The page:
It really shouldn’t surprise anyone that the DUP played such a central role in delaying a deal on phase one of the Brexit negotiations last week by insisting on changes to the text.
The routine of prolonging talks, crashing deadlines and, eventually, agreeing a form of words that avoids solving your trickiest problems, is how politics works in Northern Ireland. And the section of the “joint report” that tackles the border is a classic product of the type of talks in which Northern Ireland’s parties specialise.
It’s a triumph of slippery draftsmanship that allows the UK, the Republic of Ireland and the EU’s negotiating team to each claim that they’ve made progress on realising their Brexit objectives.
Already, we’ve seen evidence that the main players interpret the document very differently.
The Irish prime minister, Leo Varadkar, believes he has secured a binding guarantee that Britain will ensure “regulatory alignment” between Northern Ireland and the Republic. The Brexit Secretary, David Davis, claims that the agreement is simply a “statement of intent” and the British government emphasises the agreed principle that “nothing is agreed until everything is agreed”.
Some Remainers and Irish commentators argue that the deal will inevitably tie the UK as a whole to single market and customs union rules, in other words delivering a soft Brexit. Some doubt has been thrown om this conclusion by the Commission’s chief negotiator, Michel Barnier, who said that, in his understanding, “alignment” is likely to apply only on the island of Ireland.
In order to reassure Dublin that Brexit will not result in a hard border, the UK has taken on a sequence of three-tiered commitments. In the first instance, Britain hopes that a trade deal can be struck that avoids the need for customs checks and other infrastructure, but if this isn’t possible the government must then propose “agreed solutions” for the border.
Paragraph 49 of the text determines that if neither a trade deal nor “agreed solutions” are forthcoming, the UK will maintain “full alignment” with EU rules, where “North-South cooperation”, “the all-island economy” or the Good Friday Agreement might be affected. This formulation is designed to satisfy both the Irish government’s demand for a soft border and the DUP’s red-line that Northern Ireland should not be treated differently to the rest of the UK.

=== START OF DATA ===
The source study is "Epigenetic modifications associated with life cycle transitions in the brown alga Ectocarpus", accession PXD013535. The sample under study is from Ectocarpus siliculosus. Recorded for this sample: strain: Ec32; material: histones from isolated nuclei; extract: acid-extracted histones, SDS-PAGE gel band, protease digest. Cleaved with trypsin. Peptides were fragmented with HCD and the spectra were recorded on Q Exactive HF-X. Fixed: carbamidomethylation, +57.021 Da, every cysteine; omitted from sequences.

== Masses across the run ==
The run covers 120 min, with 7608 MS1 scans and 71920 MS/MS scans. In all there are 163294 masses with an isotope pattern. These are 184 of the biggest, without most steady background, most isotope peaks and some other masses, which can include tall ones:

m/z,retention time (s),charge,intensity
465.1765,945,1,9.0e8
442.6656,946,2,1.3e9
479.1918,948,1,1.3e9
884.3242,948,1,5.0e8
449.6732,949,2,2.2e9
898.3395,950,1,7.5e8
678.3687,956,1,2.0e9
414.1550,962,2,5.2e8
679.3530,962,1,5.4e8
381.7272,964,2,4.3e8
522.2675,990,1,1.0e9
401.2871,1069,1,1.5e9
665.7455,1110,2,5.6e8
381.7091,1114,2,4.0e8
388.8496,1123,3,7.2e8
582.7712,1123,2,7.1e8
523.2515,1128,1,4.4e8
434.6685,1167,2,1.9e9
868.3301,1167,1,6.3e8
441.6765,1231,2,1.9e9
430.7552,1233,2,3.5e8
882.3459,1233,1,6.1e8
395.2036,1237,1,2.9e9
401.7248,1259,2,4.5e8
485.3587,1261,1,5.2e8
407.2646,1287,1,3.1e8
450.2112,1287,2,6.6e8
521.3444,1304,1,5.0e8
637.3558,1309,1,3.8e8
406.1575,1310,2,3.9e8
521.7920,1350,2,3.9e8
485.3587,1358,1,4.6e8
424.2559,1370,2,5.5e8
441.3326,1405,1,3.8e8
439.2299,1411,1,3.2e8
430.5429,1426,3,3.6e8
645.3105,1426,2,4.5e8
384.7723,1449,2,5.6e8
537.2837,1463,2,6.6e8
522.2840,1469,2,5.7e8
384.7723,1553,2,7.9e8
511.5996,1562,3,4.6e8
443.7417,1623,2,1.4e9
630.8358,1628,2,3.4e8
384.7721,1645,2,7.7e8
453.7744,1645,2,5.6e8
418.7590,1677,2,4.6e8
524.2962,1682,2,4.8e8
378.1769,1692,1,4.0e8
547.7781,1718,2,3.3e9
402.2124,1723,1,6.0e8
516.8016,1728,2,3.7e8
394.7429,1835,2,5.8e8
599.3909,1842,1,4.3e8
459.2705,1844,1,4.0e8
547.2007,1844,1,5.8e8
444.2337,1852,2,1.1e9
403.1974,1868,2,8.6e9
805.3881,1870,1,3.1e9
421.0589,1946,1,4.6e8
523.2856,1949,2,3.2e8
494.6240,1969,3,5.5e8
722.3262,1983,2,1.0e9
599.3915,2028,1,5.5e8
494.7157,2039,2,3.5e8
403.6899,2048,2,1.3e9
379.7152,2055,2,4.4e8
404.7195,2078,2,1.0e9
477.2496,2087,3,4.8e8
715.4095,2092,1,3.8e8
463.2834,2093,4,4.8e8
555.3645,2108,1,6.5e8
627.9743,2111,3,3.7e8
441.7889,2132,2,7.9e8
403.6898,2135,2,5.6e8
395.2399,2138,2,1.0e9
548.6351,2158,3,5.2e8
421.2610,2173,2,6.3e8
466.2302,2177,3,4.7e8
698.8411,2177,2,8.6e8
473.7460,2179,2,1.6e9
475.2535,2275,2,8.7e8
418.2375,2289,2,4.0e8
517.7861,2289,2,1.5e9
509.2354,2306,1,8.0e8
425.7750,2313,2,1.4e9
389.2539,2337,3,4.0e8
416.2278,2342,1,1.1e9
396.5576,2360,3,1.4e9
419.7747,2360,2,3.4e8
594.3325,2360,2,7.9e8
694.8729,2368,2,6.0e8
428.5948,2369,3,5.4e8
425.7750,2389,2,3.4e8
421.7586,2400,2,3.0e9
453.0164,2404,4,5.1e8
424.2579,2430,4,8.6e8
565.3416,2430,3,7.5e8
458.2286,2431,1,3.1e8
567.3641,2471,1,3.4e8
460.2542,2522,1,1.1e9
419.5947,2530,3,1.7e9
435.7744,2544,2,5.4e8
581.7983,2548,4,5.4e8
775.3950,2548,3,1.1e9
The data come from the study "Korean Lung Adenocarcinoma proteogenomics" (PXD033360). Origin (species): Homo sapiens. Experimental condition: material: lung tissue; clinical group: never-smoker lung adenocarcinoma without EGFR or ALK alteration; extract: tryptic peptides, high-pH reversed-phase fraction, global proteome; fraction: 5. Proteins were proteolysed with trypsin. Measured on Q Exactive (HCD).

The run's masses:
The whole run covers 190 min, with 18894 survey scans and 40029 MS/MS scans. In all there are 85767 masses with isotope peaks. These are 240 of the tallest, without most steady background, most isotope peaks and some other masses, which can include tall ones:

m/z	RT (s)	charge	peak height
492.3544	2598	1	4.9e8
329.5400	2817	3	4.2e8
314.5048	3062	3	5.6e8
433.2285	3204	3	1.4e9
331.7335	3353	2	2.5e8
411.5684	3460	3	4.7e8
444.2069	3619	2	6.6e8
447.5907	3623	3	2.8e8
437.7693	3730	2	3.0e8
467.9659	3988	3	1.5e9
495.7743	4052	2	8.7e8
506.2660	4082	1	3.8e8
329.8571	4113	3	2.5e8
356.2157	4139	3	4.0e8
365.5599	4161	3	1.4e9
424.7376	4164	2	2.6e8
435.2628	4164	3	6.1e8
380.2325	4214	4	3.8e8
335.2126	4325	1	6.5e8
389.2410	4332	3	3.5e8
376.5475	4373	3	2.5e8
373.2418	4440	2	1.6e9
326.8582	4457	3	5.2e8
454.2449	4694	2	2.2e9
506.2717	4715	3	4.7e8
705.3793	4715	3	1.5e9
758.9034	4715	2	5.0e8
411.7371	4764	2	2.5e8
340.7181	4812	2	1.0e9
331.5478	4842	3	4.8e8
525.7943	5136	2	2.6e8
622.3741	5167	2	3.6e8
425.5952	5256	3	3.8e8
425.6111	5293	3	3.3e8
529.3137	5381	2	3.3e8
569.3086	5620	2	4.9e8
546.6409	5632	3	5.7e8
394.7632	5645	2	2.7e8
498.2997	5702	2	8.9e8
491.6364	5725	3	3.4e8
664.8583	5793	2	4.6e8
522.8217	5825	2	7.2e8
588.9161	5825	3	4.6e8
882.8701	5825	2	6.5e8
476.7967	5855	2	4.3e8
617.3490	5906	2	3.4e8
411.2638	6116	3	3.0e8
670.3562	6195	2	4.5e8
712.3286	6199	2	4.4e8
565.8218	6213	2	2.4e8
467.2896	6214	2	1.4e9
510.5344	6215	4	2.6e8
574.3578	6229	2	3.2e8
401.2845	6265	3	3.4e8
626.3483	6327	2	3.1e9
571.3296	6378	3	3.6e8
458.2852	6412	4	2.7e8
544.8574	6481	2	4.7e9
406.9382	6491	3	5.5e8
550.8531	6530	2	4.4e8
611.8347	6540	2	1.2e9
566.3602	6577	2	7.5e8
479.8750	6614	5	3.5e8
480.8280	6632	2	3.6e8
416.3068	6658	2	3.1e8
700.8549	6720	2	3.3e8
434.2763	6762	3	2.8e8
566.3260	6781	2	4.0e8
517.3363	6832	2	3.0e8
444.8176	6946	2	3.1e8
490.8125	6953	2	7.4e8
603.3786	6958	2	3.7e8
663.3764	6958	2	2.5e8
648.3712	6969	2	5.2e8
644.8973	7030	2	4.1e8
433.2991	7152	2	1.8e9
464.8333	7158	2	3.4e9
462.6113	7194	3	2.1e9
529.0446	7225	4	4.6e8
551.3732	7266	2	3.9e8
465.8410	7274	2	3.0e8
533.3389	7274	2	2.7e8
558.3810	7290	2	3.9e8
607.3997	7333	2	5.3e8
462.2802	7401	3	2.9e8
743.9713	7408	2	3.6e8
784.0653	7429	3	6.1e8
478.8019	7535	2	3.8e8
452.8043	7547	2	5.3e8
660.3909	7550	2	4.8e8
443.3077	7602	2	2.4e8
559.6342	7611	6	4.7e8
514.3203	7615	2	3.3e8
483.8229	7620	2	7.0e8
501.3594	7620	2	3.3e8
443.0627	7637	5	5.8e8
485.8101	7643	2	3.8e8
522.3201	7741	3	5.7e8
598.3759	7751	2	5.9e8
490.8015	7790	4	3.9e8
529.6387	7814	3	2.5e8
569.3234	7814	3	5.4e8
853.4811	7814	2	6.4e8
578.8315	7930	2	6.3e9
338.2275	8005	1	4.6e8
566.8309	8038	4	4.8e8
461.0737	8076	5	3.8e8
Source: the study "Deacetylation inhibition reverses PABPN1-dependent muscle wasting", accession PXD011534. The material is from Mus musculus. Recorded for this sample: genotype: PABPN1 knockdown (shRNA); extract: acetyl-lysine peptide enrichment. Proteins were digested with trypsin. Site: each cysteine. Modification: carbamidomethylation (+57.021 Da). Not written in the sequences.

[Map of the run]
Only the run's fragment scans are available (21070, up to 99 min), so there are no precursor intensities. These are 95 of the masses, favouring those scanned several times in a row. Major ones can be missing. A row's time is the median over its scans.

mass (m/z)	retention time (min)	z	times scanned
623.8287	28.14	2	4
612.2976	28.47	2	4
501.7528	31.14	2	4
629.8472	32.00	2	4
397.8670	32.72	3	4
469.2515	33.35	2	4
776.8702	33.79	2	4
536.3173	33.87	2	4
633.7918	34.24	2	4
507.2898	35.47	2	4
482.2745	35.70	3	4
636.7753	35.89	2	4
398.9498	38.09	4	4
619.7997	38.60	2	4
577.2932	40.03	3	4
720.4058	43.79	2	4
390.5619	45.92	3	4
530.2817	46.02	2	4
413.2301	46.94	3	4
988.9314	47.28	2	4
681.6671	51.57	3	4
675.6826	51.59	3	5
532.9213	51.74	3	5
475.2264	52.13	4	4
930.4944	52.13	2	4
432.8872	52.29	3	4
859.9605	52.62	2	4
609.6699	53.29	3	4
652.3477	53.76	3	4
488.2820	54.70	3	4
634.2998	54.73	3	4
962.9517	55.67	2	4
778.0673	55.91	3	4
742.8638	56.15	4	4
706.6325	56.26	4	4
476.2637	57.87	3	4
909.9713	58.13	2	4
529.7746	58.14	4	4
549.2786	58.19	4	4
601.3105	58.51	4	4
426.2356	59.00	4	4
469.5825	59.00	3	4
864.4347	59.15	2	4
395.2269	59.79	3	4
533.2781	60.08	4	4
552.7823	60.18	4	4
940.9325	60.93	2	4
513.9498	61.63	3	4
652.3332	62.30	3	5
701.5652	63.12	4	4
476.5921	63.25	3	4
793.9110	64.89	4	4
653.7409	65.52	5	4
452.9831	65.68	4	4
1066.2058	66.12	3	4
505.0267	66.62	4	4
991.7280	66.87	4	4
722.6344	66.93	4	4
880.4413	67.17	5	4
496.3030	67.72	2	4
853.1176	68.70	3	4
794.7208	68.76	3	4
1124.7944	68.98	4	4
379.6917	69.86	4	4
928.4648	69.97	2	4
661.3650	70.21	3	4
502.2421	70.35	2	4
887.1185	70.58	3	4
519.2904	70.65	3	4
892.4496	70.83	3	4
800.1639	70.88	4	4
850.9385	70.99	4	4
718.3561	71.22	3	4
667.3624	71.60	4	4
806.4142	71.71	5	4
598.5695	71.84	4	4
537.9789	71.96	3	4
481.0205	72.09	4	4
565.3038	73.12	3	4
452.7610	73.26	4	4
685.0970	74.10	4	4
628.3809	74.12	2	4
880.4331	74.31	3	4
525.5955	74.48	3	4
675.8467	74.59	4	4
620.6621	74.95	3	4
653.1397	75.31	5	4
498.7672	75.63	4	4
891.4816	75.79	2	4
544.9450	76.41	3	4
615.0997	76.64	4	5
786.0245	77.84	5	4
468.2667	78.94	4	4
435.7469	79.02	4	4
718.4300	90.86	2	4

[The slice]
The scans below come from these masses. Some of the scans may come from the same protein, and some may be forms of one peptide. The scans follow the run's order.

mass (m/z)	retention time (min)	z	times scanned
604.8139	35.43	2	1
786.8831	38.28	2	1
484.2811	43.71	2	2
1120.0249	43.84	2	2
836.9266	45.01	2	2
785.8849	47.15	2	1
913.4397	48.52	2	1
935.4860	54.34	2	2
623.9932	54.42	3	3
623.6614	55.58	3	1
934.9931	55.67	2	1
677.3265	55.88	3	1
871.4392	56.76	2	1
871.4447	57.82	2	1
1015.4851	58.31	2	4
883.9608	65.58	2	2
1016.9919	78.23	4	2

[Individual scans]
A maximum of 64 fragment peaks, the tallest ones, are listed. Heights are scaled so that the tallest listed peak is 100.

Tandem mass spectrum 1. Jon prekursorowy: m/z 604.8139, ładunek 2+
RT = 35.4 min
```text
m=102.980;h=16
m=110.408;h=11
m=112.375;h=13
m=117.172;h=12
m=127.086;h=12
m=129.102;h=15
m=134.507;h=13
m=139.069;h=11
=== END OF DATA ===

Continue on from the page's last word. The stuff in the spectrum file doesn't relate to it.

This appears to be a broader commitment than the document reportedly contained in its earlier drafts. Previously, “alignment” appeared to apply only across a limited number of areas specified by the Good Friday accord. There was a focus on specialist sectors like agriculture and energy, for which cross-border arrangements are particularly difficult to untangle. Though it could be argued that any form of trade affects the “all-island economy”.
Whether or not the document is binding legally, there will clearly be serious moral and political pressure to stick to its clearer principles, particularly when it comes to the Irish border. If it restricts the UK’s freedom of action in the negotiations to come, the implications for the type of Brexit we eventually see could be far-reaching.
The report demonstrates a degree of pragmatism and a determination from both the EU and the UK to reach a deal. That bodes well for trade talks. However, some of its content could be seen as an incentive for Brussels or the Irish government to show intransigence in the next stage of negotiations.
If the UK has agreed that it will default to a softer form of Brexit, remaining closely linked to the single market and the customs union, why would the EU go out of its way to accommodate British desires for a unique arrangement? Where would that put the Brexit Secretary’s ambitions to craft a different, looser deal, based on an enhanced version of Canada’s free trade agreement?
In Ireland, the Dublin government’s nationalist impulse is that Northern Ireland cannot be allowed to just leave the EU with the rest of the UK. There’s always been a strong lobby, even among unionists, that believes the best way to keep a cordial relationship with the Irish is to accept that Britain must maintain something close to the status quo. Indeed, the government has bought into the logic of that argument by offering an open-ended promise that a hard border won’t happen, rather than simply stating that it isn’t desirable.
For Remainers, and even for some less ideological Brexiters, the idea that the UK may find itself compelled to have a closer relationship with the EU has undoubted appeal. The best arguments to stay in the Union always focused on the potential difficulties, complications and disruptions of leaving, rather than the merits of its institutions or its wider political mission.
Perhaps the simplest means of making these problems go away is to be nudged and cajoled gradually into remaining closely aligned with Brussels’ market and its rules.
More bullish proponents of an unfettered, free-trading Global Britain won’t be persuaded that Brexit should be allowed to evolve like this into something more consensual. They’ll be deeply angry if a slice of Irish fudge restricts the UK’s ability to determine its future relationship with the EU, in phase two of the negotiations.